For many residential colleges and universities around the country the operative question is not whether to open up in the fall but how to open. So the governance question becomes how to open up responsibly.
There are a growing number of dimensions to consider for boards and presidents as they pioneer this perilous frontier. Among them are health and safety, enrollment, space planning, legal exposure, and governance.
Health and Safety
In AGB’s recent webinar, How to Open Up Safely in the Fall, Luther College president, Jenifer K. Ward, cautioned that it is impossible to eliminate risk, so colleges must focus on mitigating risk. Key areas to examine, according to Ward, are:
- Athletics Competitions, Large Gatherings, and Music Rehearsals and Performances
- Minimizing Employees on Campus
- Space Planning
- Establishing Health Partnerships with Public and Private Entities
As far as on-campus living and learning are concerned, Luther’s plan includes an altered academic calendar with these features:
- Phased Re-entry of Students
- Building Cohort Experiences for First-Year Students
- Moving Travel Courses to June
- Converting Fall Semester to Flexible and Adaptive Quarters
Jay K. Varkey, associate professor, infectious diseases at Emory University recommended that Luther and all colleges keep these four public health considerations at the forefront of decision-making:
- Maintain Situational Awareness: Use the latest reliable data
- Assume Continued Transmission: Develop plans to respond
- Monitor Entry into the “Bubble” of Campus: Use testing to grant access
- Keep the “Bubble” from Popping: Follow best practices to limit transmission
Both Ward and Varkey agree that it is important to cultivate a sense of mutual accountability and shared responsibility among faculty, staff, and students for the health and well-being of everyone on campus. There are three big takeaways from Varkey as institutions look to a successful reopening:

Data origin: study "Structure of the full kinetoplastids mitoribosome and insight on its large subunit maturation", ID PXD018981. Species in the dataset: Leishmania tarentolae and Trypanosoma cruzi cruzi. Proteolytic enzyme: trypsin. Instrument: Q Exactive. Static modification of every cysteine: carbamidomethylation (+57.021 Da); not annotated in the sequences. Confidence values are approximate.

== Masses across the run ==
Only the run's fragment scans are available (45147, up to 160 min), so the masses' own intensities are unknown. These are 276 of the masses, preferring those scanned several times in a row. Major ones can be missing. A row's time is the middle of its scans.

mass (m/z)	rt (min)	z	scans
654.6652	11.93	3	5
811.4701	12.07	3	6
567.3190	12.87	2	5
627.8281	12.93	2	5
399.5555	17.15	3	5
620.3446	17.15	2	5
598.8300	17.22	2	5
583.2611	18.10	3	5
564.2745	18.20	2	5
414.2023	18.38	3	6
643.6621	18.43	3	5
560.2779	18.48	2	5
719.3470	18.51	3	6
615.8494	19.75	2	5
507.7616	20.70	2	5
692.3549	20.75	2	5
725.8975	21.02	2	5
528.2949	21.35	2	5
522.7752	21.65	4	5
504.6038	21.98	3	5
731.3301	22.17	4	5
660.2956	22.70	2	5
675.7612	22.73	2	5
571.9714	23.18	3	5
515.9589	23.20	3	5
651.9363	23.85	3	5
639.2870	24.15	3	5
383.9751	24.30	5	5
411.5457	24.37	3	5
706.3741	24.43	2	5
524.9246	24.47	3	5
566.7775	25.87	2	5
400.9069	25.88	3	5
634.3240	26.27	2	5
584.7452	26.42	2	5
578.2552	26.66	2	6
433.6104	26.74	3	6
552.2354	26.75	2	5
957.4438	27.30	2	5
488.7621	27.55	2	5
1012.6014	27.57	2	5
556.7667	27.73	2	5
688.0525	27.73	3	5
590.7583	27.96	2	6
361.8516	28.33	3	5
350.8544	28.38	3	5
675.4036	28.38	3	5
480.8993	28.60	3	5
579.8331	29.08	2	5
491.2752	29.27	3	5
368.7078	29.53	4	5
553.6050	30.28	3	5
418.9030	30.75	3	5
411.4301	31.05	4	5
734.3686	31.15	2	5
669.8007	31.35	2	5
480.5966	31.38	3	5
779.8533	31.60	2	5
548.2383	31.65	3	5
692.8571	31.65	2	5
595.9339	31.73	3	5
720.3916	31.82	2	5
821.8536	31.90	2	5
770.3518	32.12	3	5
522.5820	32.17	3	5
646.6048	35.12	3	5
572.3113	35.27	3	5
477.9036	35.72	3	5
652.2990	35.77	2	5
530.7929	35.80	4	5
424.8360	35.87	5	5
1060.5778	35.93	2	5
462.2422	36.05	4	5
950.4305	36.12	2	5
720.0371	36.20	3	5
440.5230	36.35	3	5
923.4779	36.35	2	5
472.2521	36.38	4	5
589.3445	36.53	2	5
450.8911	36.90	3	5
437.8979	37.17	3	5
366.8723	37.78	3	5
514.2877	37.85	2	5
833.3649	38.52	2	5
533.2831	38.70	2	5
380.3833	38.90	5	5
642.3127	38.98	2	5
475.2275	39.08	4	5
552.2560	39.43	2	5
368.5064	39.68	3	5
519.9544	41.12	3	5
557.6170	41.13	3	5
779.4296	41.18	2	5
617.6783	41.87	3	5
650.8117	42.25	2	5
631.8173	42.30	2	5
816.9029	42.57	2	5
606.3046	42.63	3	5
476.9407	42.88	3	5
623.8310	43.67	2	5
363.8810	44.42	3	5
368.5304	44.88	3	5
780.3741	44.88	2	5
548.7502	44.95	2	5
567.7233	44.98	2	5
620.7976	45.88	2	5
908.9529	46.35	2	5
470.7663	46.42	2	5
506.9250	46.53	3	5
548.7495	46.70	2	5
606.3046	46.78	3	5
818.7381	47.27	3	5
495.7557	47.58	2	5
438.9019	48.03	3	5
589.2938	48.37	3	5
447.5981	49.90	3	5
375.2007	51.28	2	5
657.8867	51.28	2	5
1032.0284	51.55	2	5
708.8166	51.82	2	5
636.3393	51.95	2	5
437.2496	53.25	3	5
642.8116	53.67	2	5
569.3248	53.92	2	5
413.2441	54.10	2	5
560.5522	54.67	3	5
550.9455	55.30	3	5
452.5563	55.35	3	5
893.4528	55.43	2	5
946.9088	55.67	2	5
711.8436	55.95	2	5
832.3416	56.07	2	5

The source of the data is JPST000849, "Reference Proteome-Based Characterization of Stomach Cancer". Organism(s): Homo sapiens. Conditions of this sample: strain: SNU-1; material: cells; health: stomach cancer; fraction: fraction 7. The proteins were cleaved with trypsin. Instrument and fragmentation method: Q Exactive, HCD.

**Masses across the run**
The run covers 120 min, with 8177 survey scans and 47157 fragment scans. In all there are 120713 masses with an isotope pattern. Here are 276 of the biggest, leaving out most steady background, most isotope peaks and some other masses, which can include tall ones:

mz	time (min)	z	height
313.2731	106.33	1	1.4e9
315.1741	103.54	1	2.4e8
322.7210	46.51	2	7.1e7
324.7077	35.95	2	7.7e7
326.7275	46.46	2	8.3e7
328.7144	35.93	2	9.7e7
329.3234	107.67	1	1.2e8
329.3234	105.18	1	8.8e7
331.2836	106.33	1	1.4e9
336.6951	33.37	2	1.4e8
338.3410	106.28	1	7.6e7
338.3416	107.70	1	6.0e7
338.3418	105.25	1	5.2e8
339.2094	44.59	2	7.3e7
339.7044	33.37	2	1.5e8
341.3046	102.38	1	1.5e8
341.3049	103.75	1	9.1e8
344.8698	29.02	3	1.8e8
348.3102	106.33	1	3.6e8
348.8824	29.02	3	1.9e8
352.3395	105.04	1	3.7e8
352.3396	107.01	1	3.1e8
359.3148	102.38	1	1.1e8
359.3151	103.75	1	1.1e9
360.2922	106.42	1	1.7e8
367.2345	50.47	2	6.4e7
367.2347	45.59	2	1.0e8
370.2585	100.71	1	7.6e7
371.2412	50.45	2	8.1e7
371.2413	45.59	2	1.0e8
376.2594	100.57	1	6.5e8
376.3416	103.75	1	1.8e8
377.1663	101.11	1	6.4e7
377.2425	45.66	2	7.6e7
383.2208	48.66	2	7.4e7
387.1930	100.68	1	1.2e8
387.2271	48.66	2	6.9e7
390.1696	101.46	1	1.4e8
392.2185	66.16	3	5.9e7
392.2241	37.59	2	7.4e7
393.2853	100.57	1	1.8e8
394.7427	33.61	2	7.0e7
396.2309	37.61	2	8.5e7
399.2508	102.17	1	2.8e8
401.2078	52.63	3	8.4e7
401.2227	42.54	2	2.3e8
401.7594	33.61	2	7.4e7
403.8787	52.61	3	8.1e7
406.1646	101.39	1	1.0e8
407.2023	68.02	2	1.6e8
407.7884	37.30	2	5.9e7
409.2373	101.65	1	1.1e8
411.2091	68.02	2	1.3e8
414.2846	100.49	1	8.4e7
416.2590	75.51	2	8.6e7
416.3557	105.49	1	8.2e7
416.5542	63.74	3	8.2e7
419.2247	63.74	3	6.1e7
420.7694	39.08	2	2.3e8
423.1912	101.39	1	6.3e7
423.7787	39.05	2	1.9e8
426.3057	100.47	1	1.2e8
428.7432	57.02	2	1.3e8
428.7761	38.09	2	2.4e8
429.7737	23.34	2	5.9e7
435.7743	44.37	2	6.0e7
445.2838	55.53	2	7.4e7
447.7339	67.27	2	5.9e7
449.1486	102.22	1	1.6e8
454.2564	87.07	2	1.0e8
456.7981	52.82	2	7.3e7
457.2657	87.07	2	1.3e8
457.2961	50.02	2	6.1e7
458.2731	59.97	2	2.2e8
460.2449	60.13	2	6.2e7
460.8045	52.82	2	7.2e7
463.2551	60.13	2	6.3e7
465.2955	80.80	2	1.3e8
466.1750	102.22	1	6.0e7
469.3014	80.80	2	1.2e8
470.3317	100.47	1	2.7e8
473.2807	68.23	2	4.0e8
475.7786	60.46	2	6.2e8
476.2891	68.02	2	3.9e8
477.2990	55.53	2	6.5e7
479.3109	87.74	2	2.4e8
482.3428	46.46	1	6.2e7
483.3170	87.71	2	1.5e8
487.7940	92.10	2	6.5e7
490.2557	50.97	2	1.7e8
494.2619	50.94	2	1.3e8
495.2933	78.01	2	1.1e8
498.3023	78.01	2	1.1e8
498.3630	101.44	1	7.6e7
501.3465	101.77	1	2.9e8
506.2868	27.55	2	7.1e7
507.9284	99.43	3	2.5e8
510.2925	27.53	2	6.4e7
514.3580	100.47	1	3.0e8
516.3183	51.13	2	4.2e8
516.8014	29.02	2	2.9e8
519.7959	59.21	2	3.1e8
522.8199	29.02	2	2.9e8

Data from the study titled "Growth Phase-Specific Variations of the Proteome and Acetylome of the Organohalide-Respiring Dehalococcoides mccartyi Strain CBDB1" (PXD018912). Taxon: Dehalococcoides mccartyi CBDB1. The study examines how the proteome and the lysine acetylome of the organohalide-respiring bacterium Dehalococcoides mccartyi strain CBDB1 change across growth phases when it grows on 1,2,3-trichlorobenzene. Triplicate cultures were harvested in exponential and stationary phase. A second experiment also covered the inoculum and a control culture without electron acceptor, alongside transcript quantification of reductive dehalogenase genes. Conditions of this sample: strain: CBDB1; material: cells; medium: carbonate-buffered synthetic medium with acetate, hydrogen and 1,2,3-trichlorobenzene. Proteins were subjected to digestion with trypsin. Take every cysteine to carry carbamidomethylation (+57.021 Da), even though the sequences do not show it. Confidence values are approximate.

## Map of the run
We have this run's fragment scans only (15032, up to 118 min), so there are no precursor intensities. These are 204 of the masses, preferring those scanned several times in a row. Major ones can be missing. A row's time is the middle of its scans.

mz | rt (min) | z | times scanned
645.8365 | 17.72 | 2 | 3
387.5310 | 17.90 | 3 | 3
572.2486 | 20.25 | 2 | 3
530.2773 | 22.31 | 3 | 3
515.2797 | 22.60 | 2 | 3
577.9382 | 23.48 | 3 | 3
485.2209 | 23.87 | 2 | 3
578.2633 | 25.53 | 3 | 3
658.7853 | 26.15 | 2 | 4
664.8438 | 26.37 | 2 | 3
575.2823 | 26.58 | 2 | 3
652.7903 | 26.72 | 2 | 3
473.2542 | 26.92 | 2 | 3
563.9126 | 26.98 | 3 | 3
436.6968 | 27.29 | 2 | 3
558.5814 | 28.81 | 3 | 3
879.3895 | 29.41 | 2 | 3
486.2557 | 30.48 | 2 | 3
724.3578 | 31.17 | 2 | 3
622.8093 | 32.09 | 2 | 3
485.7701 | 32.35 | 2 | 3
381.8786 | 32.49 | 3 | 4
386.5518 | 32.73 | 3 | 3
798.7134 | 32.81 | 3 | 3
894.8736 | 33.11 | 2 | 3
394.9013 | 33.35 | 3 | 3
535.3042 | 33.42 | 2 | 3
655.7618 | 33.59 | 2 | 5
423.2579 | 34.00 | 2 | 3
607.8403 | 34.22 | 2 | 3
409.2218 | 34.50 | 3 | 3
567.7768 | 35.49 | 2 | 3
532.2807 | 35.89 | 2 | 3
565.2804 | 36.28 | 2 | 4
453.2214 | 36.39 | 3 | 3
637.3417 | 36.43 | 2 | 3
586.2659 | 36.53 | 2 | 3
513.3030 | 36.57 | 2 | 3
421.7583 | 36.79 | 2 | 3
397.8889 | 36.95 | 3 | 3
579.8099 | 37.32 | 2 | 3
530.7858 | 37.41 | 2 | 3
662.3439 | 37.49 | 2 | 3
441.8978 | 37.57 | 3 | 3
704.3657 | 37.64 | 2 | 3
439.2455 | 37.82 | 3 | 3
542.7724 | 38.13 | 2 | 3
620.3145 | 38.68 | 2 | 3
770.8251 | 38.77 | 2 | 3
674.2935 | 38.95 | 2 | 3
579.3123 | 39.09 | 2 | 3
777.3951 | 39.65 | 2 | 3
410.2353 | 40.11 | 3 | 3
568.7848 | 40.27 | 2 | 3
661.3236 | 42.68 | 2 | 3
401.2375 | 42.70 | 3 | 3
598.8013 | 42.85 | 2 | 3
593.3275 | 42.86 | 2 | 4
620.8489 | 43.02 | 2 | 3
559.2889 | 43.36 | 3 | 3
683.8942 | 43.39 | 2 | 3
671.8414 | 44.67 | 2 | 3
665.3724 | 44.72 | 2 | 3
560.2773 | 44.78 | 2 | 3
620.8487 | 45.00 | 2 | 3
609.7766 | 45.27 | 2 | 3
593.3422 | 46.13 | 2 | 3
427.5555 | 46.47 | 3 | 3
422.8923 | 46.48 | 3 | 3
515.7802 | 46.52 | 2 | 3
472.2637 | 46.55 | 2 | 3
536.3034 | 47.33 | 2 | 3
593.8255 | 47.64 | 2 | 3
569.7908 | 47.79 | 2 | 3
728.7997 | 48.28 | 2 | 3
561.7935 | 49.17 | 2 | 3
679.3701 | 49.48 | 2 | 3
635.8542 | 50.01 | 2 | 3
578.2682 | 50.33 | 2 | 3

- Fewer people is better than more people
- Outside is better than inside
- Maintain six feet of separation and wear a mask
In addition to opening up safely, boards and presidents should be thinking about the pandemic’s impact on enrollment, space planning, legal exposure, and uninterrupted governance. Each of these will be addressed in more detail during upcoming AGB complimentary Ask the Expert sessions:
Enrollment: Find out how to interpret and conduct enrollment market research for your decision-making by joining SimpsonScarborough Chairman Elizabeth Johnson and me for a special Ask the Expert session. Space is limited.
How to Open Up – Using Fall 2020 Enrollment Research to Make Critical Decisions
July 9 – 11am ET
Space Planning: Consider short-term reconfiguration needs as you begin to think about long-term campus planning with your colleagues during an AGB Ask the Expert session with Atlanta architect and president of Sizemore Group Lily Berrios. Space is limited.
How to Open Up – Space Planning for On-Campus Learning and Living During a Pandemic
July 16 – 12pm ET
Legal Exposure: COVID-19 poses new legal questions for those with institutional fiduciary responsibility. Engage with other trustees and presidents for a discussion about these new potential liabilities with Peter Lake, the director of the Center of Excellence in Higher Education Law and Policy at Stetson University College of Law, during AGB’s upcoming Ask the Expert session. Space is limited.
How to Open Up – Minimizing Legal Exposure during a Pandemic
July 23 – 11am ET
Governance: Governance itself has been challenged by the inability of boards to conduct business in person. The principles of good governance remain even as modalities shift. Learn more about remote, responsible, informed decision-making during a complimentary AGB Webinar, hosted in partnership with Passageways.
How to Open Up: Connecting Boards Virtually for Collective Decision-Making
July 23 – 2pm ET
Decisions made in June will need to be refreshed, updated, or changed in August. No board or president is alone in this struggle and it is better to learn and work cooperatively as we invent best practices together.
David Rowe, PhD, is a senior consultant for AGB and the CEO of The Development President.
For additional related resources, please visit our COVID-19 resources page.
Opinions expressed in AGB blogs are those of the authors and not necessarily those of the institutions that employ them or of AGB.